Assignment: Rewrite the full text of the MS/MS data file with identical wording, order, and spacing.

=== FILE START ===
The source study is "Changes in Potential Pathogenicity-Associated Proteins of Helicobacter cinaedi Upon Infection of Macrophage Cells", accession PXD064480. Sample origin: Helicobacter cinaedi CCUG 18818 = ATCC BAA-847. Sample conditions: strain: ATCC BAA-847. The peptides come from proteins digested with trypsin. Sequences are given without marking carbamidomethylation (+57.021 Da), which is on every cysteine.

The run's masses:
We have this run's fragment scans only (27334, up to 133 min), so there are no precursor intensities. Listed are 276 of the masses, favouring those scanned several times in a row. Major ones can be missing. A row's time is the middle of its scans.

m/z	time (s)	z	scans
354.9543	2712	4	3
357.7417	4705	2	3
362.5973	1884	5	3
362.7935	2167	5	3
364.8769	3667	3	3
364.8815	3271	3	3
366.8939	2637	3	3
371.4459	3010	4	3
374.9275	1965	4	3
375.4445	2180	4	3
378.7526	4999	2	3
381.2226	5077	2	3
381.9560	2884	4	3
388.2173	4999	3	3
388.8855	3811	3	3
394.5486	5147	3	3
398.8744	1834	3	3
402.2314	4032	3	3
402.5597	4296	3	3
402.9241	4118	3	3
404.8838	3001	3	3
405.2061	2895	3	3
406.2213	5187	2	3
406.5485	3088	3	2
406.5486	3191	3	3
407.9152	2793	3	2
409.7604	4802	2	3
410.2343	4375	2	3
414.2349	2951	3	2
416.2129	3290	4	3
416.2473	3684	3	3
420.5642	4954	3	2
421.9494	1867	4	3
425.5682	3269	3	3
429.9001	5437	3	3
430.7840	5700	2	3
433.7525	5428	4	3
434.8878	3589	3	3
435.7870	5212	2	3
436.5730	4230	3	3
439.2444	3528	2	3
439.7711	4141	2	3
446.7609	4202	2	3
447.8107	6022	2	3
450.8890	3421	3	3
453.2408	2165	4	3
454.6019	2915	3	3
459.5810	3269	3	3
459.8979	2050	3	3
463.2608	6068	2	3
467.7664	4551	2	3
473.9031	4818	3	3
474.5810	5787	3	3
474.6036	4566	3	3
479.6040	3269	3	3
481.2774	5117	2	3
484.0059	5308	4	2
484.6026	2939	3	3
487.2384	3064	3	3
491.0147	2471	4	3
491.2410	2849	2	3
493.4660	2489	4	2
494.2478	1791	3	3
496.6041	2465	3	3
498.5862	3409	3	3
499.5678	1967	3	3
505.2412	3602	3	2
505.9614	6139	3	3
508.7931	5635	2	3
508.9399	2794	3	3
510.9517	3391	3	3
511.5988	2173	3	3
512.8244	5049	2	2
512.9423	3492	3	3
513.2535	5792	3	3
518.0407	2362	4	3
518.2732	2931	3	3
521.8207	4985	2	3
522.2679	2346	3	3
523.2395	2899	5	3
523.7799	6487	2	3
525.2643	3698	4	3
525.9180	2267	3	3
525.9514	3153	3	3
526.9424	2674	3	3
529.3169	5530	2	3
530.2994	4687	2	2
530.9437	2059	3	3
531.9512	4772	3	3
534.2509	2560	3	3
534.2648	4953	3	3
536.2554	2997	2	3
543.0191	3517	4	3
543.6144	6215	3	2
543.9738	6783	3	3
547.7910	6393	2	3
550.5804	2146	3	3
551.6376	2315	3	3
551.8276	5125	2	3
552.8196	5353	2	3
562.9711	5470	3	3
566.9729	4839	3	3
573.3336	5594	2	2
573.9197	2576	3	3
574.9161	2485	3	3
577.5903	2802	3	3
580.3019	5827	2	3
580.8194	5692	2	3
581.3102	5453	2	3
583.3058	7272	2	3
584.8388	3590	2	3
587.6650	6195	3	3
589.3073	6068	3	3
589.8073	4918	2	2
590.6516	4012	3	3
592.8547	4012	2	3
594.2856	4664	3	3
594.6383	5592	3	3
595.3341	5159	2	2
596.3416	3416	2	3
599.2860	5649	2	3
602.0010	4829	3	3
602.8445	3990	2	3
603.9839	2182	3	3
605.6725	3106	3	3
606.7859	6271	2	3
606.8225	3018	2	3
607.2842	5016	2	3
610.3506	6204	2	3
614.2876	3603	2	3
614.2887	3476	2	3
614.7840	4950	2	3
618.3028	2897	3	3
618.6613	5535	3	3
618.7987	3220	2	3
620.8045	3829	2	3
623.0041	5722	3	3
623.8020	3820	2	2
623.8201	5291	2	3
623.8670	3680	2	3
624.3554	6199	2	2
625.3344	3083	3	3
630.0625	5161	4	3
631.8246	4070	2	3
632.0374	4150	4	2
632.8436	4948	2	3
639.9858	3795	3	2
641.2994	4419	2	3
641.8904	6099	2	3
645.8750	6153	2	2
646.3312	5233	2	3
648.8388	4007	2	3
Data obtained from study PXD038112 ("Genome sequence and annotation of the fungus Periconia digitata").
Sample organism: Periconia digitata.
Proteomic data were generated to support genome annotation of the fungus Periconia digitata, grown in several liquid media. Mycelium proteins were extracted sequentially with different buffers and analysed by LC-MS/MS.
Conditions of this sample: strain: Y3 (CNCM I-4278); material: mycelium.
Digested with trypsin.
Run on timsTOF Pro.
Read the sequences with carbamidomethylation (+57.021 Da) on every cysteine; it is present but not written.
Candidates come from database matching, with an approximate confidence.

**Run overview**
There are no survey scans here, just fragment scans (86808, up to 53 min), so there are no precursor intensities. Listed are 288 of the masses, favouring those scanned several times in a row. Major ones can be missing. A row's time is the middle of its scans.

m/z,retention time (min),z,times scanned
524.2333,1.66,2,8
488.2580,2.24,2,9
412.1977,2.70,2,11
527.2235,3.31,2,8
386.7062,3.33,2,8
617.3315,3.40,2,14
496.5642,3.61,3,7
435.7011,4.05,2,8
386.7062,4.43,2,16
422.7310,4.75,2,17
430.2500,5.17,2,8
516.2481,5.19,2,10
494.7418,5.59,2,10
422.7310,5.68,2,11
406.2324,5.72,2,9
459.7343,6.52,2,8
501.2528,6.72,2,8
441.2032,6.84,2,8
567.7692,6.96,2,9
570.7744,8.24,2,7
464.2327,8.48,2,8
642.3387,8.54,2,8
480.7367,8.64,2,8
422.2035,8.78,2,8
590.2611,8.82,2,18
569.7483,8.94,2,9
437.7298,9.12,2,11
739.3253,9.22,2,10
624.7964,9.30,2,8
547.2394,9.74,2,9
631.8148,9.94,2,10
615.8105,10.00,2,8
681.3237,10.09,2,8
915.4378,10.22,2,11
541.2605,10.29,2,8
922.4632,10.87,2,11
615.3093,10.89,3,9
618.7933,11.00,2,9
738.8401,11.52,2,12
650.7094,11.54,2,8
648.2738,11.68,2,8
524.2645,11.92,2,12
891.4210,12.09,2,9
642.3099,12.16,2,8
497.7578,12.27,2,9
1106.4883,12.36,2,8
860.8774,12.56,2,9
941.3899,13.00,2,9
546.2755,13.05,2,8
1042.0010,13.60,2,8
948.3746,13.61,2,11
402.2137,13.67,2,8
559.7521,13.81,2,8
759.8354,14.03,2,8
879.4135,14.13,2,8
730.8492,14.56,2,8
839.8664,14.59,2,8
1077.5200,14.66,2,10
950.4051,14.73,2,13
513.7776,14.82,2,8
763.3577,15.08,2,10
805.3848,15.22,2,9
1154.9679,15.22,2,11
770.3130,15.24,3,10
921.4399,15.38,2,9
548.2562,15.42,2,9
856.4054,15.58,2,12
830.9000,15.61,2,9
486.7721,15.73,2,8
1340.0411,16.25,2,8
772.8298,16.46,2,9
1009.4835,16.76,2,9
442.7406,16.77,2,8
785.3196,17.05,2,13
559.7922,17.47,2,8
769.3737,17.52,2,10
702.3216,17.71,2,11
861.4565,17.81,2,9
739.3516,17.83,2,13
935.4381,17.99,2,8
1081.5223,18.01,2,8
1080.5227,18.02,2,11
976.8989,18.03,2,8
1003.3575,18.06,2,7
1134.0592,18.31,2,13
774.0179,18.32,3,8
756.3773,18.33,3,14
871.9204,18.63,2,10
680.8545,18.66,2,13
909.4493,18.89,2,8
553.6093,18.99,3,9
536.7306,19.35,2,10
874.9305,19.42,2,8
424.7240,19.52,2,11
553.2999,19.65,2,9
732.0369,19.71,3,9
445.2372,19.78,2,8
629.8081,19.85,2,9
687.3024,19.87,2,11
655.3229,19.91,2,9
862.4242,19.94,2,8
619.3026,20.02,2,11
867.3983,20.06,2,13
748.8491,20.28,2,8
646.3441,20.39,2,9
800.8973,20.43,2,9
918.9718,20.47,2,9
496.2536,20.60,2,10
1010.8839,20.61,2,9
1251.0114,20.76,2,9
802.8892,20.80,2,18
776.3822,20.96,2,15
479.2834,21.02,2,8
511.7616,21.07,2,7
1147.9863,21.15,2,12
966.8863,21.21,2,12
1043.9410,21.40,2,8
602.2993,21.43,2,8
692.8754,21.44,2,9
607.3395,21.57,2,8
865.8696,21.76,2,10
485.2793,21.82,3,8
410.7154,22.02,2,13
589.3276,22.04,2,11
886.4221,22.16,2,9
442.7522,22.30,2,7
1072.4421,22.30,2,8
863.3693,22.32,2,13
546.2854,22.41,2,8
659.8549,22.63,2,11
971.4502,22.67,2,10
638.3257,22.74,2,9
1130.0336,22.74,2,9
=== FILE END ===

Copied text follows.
The source study is "Changes in Potential Pathogenicity-Associated Proteins of Helicobacter cinaedi Upon Infection of Macrophage Cells", accession PXD064480. Sample origin: Helicobacter cinaedi CCUG 18818 = ATCC BAA-847. Sample conditions: strain: ATCC BAA-847. The peptides come from proteins digested with trypsin. Sequences are given without marking carbamidomethylation (+57.021 Da), which is on every cysteine.

The run's masses:
We have this run's fragment scans only (27334, up to 133 min), so there are no precursor intensities. Listed are 276 of the masses, favouring those scanned several times in a row. Major ones can be missing. A row's time is the middle of its scans.

m/z	time (s)	z	scans
354.9543	2712	4	3
357.7417	4705	2	3
362.5973	1884	5	3
362.7935	2167	5	3
364.8769	3667	3	3
364.8815	3271	3	3
366.8939	2637	3	3
371.4459	3010	4	3
374.9275	1965	4	3
375.4445	2180	4	3
378.7526	4999	2	3
381.2226	5077	2	3
381.9560	2884	4	3
388.2173	4999	3	3
388.8855	3811	3	3
394.5486	5147	3	3
398.8744	1834	3	3
402.2314	4032	3	3
402.5597	4296	3	3
402.9241	4118	3	3
404.8838	3001	3	3
405.2061	2895	3	3
406.2213	5187	2	3
406.5485	3088	3	2
406.5486	3191	3	3
407.9152	2793	3	2
409.7604	4802	2	3
410.2343	4375	2	3
414.2349	2951	3	2
416.2129	3290	4	3
416.2473	3684	3	3
420.5642	4954	3	2
421.9494	1867	4	3
425.5682	3269	3	3
429.9001	5437	3	3
430.7840	5700	2	3
433.7525	5428	4	3
434.8878	3589	3	3
435.7870	5212	2	3
436.5730	4230	3	3
439.2444	3528	2	3
439.7711	4141	2	3
446.7609	4202	2	3
447.8107	6022	2	3
450.8890	3421	3	3
453.2408	2165	4	3
454.6019	2915	3	3
459.5810	3269	3	3
459.8979	2050	3	3
463.2608	6068	2	3
467.7664	4551	2	3
473.9031	4818	3	3
474.5810	5787	3	3
474.6036	4566	3	3
479.6040	3269	3	3
481.2774	5117	2	3
484.0059	5308	4	2
484.6026	2939	3	3
487.2384	3064	3	3
491.0147	2471	4	3
491.2410	2849	2	3
493.4660	2489	4	2
494.2478	1791	3	3
496.6041	2465	3	3
498.5862	3409	3	3
499.5678	1967	3	3
505.2412	3602	3	2
505.9614	6139	3	3
508.7931	5635	2	3
508.9399	2794	3	3
510.9517	3391	3	3
511.5988	2173	3	3
512.8244	5049	2	2
512.9423	3492	3	3
513.2535	5792	3	3
518.0407	2362	4	3
518.2732	2931	3	3
521.8207	4985	2	3
522.2679	2346	3	3
523.2395	2899	5	3
523.7799	6487	2	3
525.2643	3698	4	3
525.9180	2267	3	3
525.9514	3153	3	3
526.9424	2674	3	3
529.3169	5530	2	3
530.2994	4687	2	2
530.9437	2059	3	3
531.9512	4772	3	3
534.2509	2560	3	3
534.2648	4953	3	3
536.2554	2997	2	3
543.0191	3517	4	3
543.6144	6215	3	2
543.9738	6783	3	3
547.7910	6393	2	3
550.5804	2146	3	3
551.6376	2315	3	3
551.8276	5125	2	3
552.8196	5353	2	3
562.9711	5470	3	3
566.9729	4839	3	3
573.3336	5594	2	2
573.9197	2576	3	3
574.9161	2485	3	3
577.5903	2802	3	3
580.3019	5827	2	3
580.8194	5692	2	3
581.3102	5453	2	3
583.3058	7272	2	3
584.8388	3590	2	3
587.6650	6195	3	3
589.3073	6068	3	3
589.8073	4918	2	2
590.6516	4012	3	3
592.8547	4012	2	3
594.2856	4664	3	3
594.6383	5592	3	3
595.3341	5159	2	2
596.3416	3416	2	3
599.2860	5649	2	3
602.0010	4829	3	3
602.8445	3990	2	3
603.9839	2182	3	3
605.6725	3106	3	3
606.7859	6271	2	3
606.8225	3018	2	3
607.2842	5016	2	3
610.3506	6204	2	3
614.2876	3603	2	3
614.2887	3476	2	3
614.7840	4950	2	3
618.3028	2897	3	3
618.6613	5535	3	3
618.7987	3220	2	3
620.8045	3829	2	3
623.0041	5722	3	3
623.8020	3820	2	2
623.8201	5291	2	3
623.8670	3680	2	3
624.3554	6199	2	2
625.3344	3083	3	3
630.0625	5161	4	3
631.8246	4070	2	3
632.0374	4150	4	2
632.8436	4948	2	3
639.9858	3795	3	2
641.2994	4419	2	3
641.8904	6099	2	3
645.8750	6153	2	2
646.3312	5233	2	3
648.8388	4007	2	3
Data obtained from study PXD038112 ("Genome sequence and annotation of the fungus Periconia digitata").
Sample organism: Periconia digitata.
Proteomic data were generated to support genome annotation of the fungus Periconia digitata, grown in several liquid media. Mycelium proteins were extracted sequentially with different buffers and analysed by LC-MS/MS.
Conditions of this sample: strain: Y3 (CNCM I-4278); material: mycelium.
Digested with trypsin.
Run on timsTOF Pro.
Read the sequences with carbamidomethylation (+57.021 Da) on every cysteine; it is present but not written.
Candidates come from database matching, with an approximate confidence.

**Run overview**
There are no survey scans here, just fragment scans (86808, up to 53 min), so there are no precursor intensities. Listed are 288 of the masses, favouring those scanned several times in a row. Major ones can be missing. A row's time is the middle of its scans.

m/z,retention time (min),z,times scanned
524.2333,1.66,2,8
488.2580,2.24,2,9
412.1977,2.70,2,11
527.2235,3.31,2,8
386.7062,3.33,2,8
617.3315,3.40,2,14
496.5642,3.61,3,7
435.7011,4.05,2,8
386.7062,4.43,2,16
422.7310,4.75,2,17
430.2500,5.17,2,8
516.2481,5.19,2,10
494.7418,5.59,2,10
422.7310,5.68,2,11
406.2324,5.72,2,9
459.7343,6.52,2,8
501.2528,6.72,2,8
441.2032,6.84,2,8
567.7692,6.96,2,9
570.7744,8.24,2,7
464.2327,8.48,2,8
642.3387,8.54,2,8
480.7367,8.64,2,8
422.2035,8.78,2,8
590.2611,8.82,2,18
569.7483,8.94,2,9
437.7298,9.12,2,11
739.3253,9.22,2,10
624.7964,9.30,2,8
547.2394,9.74,2,9
631.8148,9.94,2,10
615.8105,10.00,2,8
681.3237,10.09,2,8
915.4378,10.22,2,11
541.2605,10.29,2,8
922.4632,10.87,2,11
615.3093,10.89,3,9
618.7933,11.00,2,9
738.8401,11.52,2,12
650.7094,11.54,2,8
648.2738,11.68,2,8
524.2645,11.92,2,12
891.4210,12.09,2,9
642.3099,12.16,2,8
497.7578,12.27,2,9
1106.4883,12.36,2,8
860.8774,12.56,2,9
941.3899,13.00,2,9
546.2755,13.05,2,8
1042.0010,13.60,2,8
948.3746,13.61,2,11
402.2137,13.67,2,8
559.7521,13.81,2,8
759.8354,14.03,2,8
879.4135,14.13,2,8
730.8492,14.56,2,8
839.8664,14.59,2,8
1077.5200,14.66,2,10
950.4051,14.73,2,13
513.7776,14.82,2,8
763.3577,15.08,2,10
805.3848,15.22,2,9
1154.9679,15.22,2,11
770.3130,15.24,3,10
921.4399,15.38,2,9
548.2562,15.42,2,9
856.4054,15.58,2,12
830.9000,15.61,2,9
486.7721,15.73,2,8
1340.0411,16.25,2,8
772.8298,16.46,2,9
1009.4835,16.76,2,9
442.7406,16.77,2,8
785.3196,17.05,2,13
559.7922,17.47,2,8
769.3737,17.52,2,10
702.3216,17.71,2,11
861.4565,17.81,2,9
739.3516,17.83,2,13
935.4381,17.99,2,8
1081.5223,18.01,2,8
1080.5227,18.02,2,11
976.8989,18.03,2,8
1003.3575,18.06,2,7
1134.0592,18.31,2,13
774.0179,18.32,3,8
756.3773,18.33,3,14
871.9204,18.63,2,10
680.8545,18.66,2,13
909.4493,18.89,2,8
553.6093,18.99,3,9
536.7306,19.35,2,10
874.9305,19.42,2,8
424.7240,19.52,2,11
553.2999,19.65,2,9
732.0369,19.71,3,9
445.2372,19.78,2,8
629.8081,19.85,2,9
687.3024,19.87,2,11
655.3229,19.91,2,9
862.4242,19.94,2,8
619.3026,20.02,2,11
867.3983,20.06,2,13
748.8491,20.28,2,8
646.3441,20.39,2,9
800.8973,20.43,2,9
918.9718,20.47,2,9
496.2536,20.60,2,10
1010.8839,20.61,2,9
1251.0114,20.76,2,9
802.8892,20.80,2,18
776.3822,20.96,2,15
479.2834,21.02,2,8
511.7616,21.07,2,7
1147.9863,21.15,2,12
966.8863,21.21,2,12
1043.9410,21.40,2,8
602.2993,21.43,2,8
692.8754,21.44,2,9
607.3395,21.57,2,8
865.8696,21.76,2,10
485.2793,21.82,3,8
410.7154,22.02,2,13
589.3276,22.04,2,11
886.4221,22.16,2,9
442.7522,22.30,2,7
1072.4421,22.30,2,8
863.3693,22.32,2,13
546.2854,22.41,2,8
659.8549,22.63,2,11
971.4502,22.67,2,10
638.3257,22.74,2,9
1130.0336,22.74,2,9